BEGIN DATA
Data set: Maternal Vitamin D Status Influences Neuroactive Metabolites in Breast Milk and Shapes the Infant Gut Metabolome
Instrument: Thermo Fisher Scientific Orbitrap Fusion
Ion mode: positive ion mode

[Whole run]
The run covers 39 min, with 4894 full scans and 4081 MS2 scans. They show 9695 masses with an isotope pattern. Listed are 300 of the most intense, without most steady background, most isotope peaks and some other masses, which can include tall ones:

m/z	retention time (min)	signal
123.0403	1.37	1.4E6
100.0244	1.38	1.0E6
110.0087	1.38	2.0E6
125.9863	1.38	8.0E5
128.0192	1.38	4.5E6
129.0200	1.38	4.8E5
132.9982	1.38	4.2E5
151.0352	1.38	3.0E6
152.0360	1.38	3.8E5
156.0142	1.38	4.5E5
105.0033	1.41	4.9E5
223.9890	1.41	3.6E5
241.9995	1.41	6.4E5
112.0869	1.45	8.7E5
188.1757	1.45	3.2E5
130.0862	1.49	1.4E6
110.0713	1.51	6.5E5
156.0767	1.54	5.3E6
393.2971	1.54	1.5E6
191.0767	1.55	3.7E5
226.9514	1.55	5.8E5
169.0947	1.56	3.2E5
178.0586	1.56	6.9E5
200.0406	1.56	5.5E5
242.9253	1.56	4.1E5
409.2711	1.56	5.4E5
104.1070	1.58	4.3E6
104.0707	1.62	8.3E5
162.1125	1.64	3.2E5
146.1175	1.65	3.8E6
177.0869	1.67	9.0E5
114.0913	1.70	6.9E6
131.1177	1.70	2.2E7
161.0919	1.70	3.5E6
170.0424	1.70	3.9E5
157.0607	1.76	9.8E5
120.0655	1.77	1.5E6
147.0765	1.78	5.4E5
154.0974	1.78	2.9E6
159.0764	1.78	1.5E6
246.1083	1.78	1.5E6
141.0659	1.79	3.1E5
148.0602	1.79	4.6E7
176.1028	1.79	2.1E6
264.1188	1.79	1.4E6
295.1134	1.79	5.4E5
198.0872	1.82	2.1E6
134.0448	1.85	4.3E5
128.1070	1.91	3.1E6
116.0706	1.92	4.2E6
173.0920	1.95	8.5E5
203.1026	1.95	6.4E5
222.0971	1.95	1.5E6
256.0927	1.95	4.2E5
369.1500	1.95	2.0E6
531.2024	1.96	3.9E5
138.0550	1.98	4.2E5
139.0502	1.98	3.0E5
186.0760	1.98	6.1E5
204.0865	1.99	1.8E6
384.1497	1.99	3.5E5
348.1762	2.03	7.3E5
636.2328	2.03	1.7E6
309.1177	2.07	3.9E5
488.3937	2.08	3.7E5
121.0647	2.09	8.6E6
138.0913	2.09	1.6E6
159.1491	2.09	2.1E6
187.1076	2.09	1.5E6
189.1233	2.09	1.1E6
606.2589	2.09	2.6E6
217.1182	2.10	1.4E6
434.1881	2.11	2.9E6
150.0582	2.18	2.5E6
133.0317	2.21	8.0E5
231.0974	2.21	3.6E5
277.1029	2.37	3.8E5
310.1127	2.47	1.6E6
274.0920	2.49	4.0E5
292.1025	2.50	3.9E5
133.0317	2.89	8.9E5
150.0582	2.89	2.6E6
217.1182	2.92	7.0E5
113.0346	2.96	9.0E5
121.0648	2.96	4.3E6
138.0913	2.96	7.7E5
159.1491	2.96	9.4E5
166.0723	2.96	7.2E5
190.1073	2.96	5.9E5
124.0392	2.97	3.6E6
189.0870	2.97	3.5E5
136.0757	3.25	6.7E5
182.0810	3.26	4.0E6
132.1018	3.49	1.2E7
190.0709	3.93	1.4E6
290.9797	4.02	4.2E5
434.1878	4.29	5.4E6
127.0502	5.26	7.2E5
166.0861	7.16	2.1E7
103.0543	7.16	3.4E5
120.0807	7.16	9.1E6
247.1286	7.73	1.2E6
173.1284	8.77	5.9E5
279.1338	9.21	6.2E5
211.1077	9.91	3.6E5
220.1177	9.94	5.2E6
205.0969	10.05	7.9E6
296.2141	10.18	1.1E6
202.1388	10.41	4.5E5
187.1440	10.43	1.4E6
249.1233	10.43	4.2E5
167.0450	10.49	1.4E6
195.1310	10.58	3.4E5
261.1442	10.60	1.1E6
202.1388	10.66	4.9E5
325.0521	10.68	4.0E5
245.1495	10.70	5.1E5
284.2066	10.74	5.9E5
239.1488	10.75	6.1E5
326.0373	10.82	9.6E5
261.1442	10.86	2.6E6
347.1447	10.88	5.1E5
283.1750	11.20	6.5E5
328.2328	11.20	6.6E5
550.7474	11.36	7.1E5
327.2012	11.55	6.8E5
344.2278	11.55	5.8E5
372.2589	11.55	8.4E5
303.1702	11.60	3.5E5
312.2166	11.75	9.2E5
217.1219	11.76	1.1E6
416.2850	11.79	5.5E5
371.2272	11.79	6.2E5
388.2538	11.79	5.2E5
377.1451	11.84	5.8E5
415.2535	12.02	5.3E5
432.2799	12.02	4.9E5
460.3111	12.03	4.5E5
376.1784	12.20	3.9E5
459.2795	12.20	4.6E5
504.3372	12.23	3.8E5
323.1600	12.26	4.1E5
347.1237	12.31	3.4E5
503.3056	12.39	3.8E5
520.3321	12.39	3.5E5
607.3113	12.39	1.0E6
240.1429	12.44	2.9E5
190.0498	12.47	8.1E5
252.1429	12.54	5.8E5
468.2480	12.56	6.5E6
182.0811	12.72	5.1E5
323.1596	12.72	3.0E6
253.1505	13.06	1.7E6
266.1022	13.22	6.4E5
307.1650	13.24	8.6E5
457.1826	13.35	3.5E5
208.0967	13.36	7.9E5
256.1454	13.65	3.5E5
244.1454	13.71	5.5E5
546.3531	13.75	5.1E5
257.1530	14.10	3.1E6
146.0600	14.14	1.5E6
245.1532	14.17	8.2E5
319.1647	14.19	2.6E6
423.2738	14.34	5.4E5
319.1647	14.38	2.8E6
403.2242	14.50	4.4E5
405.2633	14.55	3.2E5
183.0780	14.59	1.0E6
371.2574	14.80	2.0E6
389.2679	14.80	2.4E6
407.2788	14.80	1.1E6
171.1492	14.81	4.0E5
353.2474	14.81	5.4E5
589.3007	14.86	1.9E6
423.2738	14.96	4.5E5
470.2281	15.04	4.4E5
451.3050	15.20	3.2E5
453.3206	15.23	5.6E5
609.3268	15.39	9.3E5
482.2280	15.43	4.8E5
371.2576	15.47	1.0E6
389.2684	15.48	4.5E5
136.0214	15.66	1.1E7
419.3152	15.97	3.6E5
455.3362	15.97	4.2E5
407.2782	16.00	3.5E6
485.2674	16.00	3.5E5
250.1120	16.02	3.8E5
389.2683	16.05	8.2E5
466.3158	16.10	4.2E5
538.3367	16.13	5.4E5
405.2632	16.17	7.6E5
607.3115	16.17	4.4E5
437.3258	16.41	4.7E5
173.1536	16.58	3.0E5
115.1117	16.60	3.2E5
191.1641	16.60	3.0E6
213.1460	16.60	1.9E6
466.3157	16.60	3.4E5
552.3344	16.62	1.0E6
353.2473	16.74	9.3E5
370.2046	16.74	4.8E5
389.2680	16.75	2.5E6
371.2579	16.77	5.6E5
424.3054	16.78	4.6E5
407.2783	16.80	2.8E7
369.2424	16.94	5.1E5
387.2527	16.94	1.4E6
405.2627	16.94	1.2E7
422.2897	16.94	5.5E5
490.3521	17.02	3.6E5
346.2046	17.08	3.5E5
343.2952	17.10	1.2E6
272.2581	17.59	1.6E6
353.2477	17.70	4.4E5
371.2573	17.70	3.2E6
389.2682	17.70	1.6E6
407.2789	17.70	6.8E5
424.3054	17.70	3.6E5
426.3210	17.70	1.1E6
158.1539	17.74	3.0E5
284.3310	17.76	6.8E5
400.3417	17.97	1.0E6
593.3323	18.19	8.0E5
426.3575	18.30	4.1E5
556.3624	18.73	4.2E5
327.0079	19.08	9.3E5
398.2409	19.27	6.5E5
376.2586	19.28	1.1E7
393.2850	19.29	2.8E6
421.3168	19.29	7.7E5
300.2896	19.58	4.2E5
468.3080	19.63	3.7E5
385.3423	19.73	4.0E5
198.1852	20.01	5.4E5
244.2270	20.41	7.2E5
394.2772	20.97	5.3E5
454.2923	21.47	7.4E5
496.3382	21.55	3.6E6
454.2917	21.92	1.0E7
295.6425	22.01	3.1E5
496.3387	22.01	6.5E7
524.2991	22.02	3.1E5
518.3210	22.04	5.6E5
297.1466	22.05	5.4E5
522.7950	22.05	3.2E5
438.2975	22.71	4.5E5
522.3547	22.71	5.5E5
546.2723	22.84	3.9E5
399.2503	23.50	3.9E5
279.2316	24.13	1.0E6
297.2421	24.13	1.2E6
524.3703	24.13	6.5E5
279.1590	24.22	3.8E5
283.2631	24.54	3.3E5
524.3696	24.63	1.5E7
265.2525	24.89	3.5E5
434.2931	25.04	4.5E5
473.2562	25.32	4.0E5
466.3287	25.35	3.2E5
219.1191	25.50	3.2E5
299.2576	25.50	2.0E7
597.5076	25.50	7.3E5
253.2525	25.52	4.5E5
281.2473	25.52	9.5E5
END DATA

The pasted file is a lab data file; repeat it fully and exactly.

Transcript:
Data set: Maternal Vitamin D Status Influences Neuroactive Metabolites in Breast Milk and Shapes the Infant Gut Metabolome
Instrument: Thermo Fisher Scientific Orbitrap Fusion
Ion mode: positive ion mode

[Whole run]
The run covers 39 min, with 4894 full scans and 4081 MS2 scans. They show 9695 masses with an isotope pattern. Listed are 300 of the most intense, without most steady background, most isotope peaks and some other masses, which can include tall ones:

m/z	retention time (min)	signal
123.0403	1.37	1.4E6
100.0244	1.38	1.0E6
110.0087	1.38	2.0E6
125.9863	1.38	8.0E5
128.0192	1.38	4.5E6
129.0200	1.38	4.8E5
132.9982	1.38	4.2E5
151.0352	1.38	3.0E6
152.0360	1.38	3.8E5
156.0142	1.38	4.5E5
105.0033	1.41	4.9E5
223.9890	1.41	3.6E5
241.9995	1.41	6.4E5
112.0869	1.45	8.7E5
188.1757	1.45	3.2E5
130.0862	1.49	1.4E6
110.0713	1.51	6.5E5
156.0767	1.54	5.3E6
393.2971	1.54	1.5E6
191.0767	1.55	3.7E5
226.9514	1.55	5.8E5
169.0947	1.56	3.2E5
178.0586	1.56	6.9E5
200.0406	1.56	5.5E5
242.9253	1.56	4.1E5
409.2711	1.56	5.4E5
104.1070	1.58	4.3E6
104.0707	1.62	8.3E5
162.1125	1.64	3.2E5
146.1175	1.65	3.8E6
177.0869	1.67	9.0E5
114.0913	1.70	6.9E6
131.1177	1.70	2.2E7
161.0919	1.70	3.5E6
170.0424	1.70	3.9E5
157.0607	1.76	9.8E5
120.0655	1.77	1.5E6
147.0765	1.78	5.4E5
154.0974	1.78	2.9E6
159.0764	1.78	1.5E6
246.1083	1.78	1.5E6
141.0659	1.79	3.1E5
148.0602	1.79	4.6E7
176.1028	1.79	2.1E6
264.1188	1.79	1.4E6
295.1134	1.79	5.4E5
198.0872	1.82	2.1E6
134.0448	1.85	4.3E5
128.1070	1.91	3.1E6
116.0706	1.92	4.2E6
173.0920	1.95	8.5E5
203.1026	1.95	6.4E5
222.0971	1.95	1.5E6
256.0927	1.95	4.2E5
369.1500	1.95	2.0E6
531.2024	1.96	3.9E5
138.0550	1.98	4.2E5
139.0502	1.98	3.0E5
186.0760	1.98	6.1E5
204.0865	1.99	1.8E6
384.1497	1.99	3.5E5
348.1762	2.03	7.3E5
636.2328	2.03	1.7E6
309.1177	2.07	3.9E5
488.3937	2.08	3.7E5
121.0647	2.09	8.6E6
138.0913	2.09	1.6E6
159.1491	2.09	2.1E6
187.1076	2.09	1.5E6
189.1233	2.09	1.1E6
606.2589	2.09	2.6E6
217.1182	2.10	1.4E6
434.1881	2.11	2.9E6
150.0582	2.18	2.5E6
133.0317	2.21	8.0E5
231.0974	2.21	3.6E5
277.1029	2.37	3.8E5
310.1127	2.47	1.6E6
274.0920	2.49	4.0E5
292.1025	2.50	3.9E5
133.0317	2.89	8.9E5
150.0582	2.89	2.6E6
217.1182	2.92	7.0E5
113.0346	2.96	9.0E5
121.0648	2.96	4.3E6
138.0913	2.96	7.7E5
159.1491	2.96	9.4E5
166.0723	2.96	7.2E5
190.1073	2.96	5.9E5
124.0392	2.97	3.6E6
189.0870	2.97	3.5E5
136.0757	3.25	6.7E5
182.0810	3.26	4.0E6
132.1018	3.49	1.2E7
190.0709	3.93	1.4E6
290.9797	4.02	4.2E5
434.1878	4.29	5.4E6
127.0502	5.26	7.2E5
166.0861	7.16	2.1E7
103.0543	7.16	3.4E5
120.0807	7.16	9.1E6
247.1286	7.73	1.2E6
173.1284	8.77	5.9E5
279.1338	9.21	6.2E5
211.1077	9.91	3.6E5
220.1177	9.94	5.2E6
205.0969	10.05	7.9E6
296.2141	10.18	1.1E6
202.1388	10.41	4.5E5
187.1440	10.43	1.4E6
249.1233	10.43	4.2E5
167.0450	10.49	1.4E6
195.1310	10.58	3.4E5
261.1442	10.60	1.1E6
202.1388	10.66	4.9E5
325.0521	10.68	4.0E5
245.1495	10.70	5.1E5
284.2066	10.74	5.9E5
239.1488	10.75	6.1E5
326.0373	10.82	9.6E5
261.1442	10.86	2.6E6
347.1447	10.88	5.1E5
283.1750	11.20	6.5E5
328.2328	11.20	6.6E5
550.7474	11.36	7.1E5
327.2012	11.55	6.8E5
344.2278	11.55	5.8E5
372.2589	11.55	8.4E5
303.1702	11.60	3.5E5
312.2166	11.75	9.2E5
217.1219	11.76	1.1E6
416.2850	11.79	5.5E5
371.2272	11.79	6.2E5
388.2538	11.79	5.2E5
377.1451	11.84	5.8E5
415.2535	12.02	5.3E5
432.2799	12.02	4.9E5
460.3111	12.03	4.5E5
376.1784	12.20	3.9E5
459.2795	12.20	4.6E5
504.3372	12.23	3.8E5
323.1600	12.26	4.1E5
347.1237	12.31	3.4E5
503.3056	12.39	3.8E5
520.3321	12.39	3.5E5
607.3113	12.39	1.0E6
240.1429	12.44	2.9E5
190.0498	12.47	8.1E5
252.1429	12.54	5.8E5
468.2480	12.56	6.5E6
182.0811	12.72	5.1E5
323.1596	12.72	3.0E6
253.1505	13.06	1.7E6
266.1022	13.22	6.4E5
307.1650	13.24	8.6E5
457.1826	13.35	3.5E5
208.0967	13.36	7.9E5
256.1454	13.65	3.5E5
244.1454	13.71	5.5E5
546.3531	13.75	5.1E5
257.1530	14.10	3.1E6
146.0600	14.14	1.5E6
245.1532	14.17	8.2E5
319.1647	14.19	2.6E6
423.2738	14.34	5.4E5
319.1647	14.38	2.8E6
403.2242	14.50	4.4E5
405.2633	14.55	3.2E5
183.0780	14.59	1.0E6
371.2574	14.80	2.0E6
389.2679	14.80	2.4E6
407.2788	14.80	1.1E6
171.1492	14.81	4.0E5
353.2474	14.81	5.4E5
589.3007	14.86	1.9E6
423.2738	14.96	4.5E5
470.2281	15.04	4.4E5
451.3050	15.20	3.2E5
453.3206	15.23	5.6E5
609.3268	15.39	9.3E5
482.2280	15.43	4.8E5
371.2576	15.47	1.0E6
389.2684	15.48	4.5E5
136.0214	15.66	1.1E7
419.3152	15.97	3.6E5
455.3362	15.97	4.2E5
407.2782	16.00	3.5E6
485.2674	16.00	3.5E5
250.1120	16.02	3.8E5
389.2683	16.05	8.2E5
466.3158	16.10	4.2E5
538.3367	16.13	5.4E5
405.2632	16.17	7.6E5
607.3115	16.17	4.4E5
437.3258	16.41	4.7E5
173.1536	16.58	3.0E5
115.1117	16.60	3.2E5
191.1641	16.60	3.0E6
213.1460	16.60	1.9E6
466.3157	16.60	3.4E5
552.3344	16.62	1.0E6
353.2473	16.74	9.3E5
370.2046	16.74	4.8E5
389.2680	16.75	2.5E6
371.2579	16.77	5.6E5
424.3054	16.78	4.6E5
407.2783	16.80	2.8E7
369.2424	16.94	5.1E5
387.2527	16.94	1.4E6
405.2627	16.94	1.2E7
422.2897	16.94	5.5E5
490.3521	17.02	3.6E5
346.2046	17.08	3.5E5
343.2952	17.10	1.2E6
272.2581	17.59	1.6E6
353.2477	17.70	4.4E5
371.2573	17.70	3.2E6
389.2682	17.70	1.6E6
407.2789	17.70	6.8E5
424.3054	17.70	3.6E5
426.3210	17.70	1.1E6
158.1539	17.74	3.0E5
284.3310	17.76	6.8E5
400.3417	17.97	1.0E6
593.3323	18.19	8.0E5
426.3575	18.30	4.1E5
556.3624	18.73	4.2E5
327.0079	19.08	9.3E5
398.2409	19.27	6.5E5
376.2586	19.28	1.1E7
393.2850	19.29	2.8E6
421.3168	19.29	7.7E5
300.2896	19.58	4.2E5
468.3080	19.63	3.7E5
385.3423	19.73	4.0E5
198.1852	20.01	5.4E5
244.2270	20.41	7.2E5
394.2772	20.97	5.3E5
454.2923	21.47	7.4E5
496.3382	21.55	3.6E6
454.2917	21.92	1.0E7
295.6425	22.01	3.1E5
496.3387	22.01	6.5E7
524.2991	22.02	3.1E5
518.3210	22.04	5.6E5
297.1466	22.05	5.4E5
522.7950	22.05	3.2E5
438.2975	22.71	4.5E5
522.3547	22.71	5.5E5
546.2723	22.84	3.9E5
399.2503	23.50	3.9E5
279.2316	24.13	1.0E6
297.2421	24.13	1.2E6
524.3703	24.13	6.5E5
279.1590	24.22	3.8E5
283.2631	24.54	3.3E5
524.3696	24.63	1.5E7
265.2525	24.89	3.5E5
434.2931	25.04	4.5E5
473.2562	25.32	4.0E5
466.3287	25.35	3.2E5
219.1191	25.50	3.2E5
299.2576	25.50	2.0E7
597.5076	25.50	7.3E5
253.2525	25.52	4.5E5
281.2473	25.52	9.5E5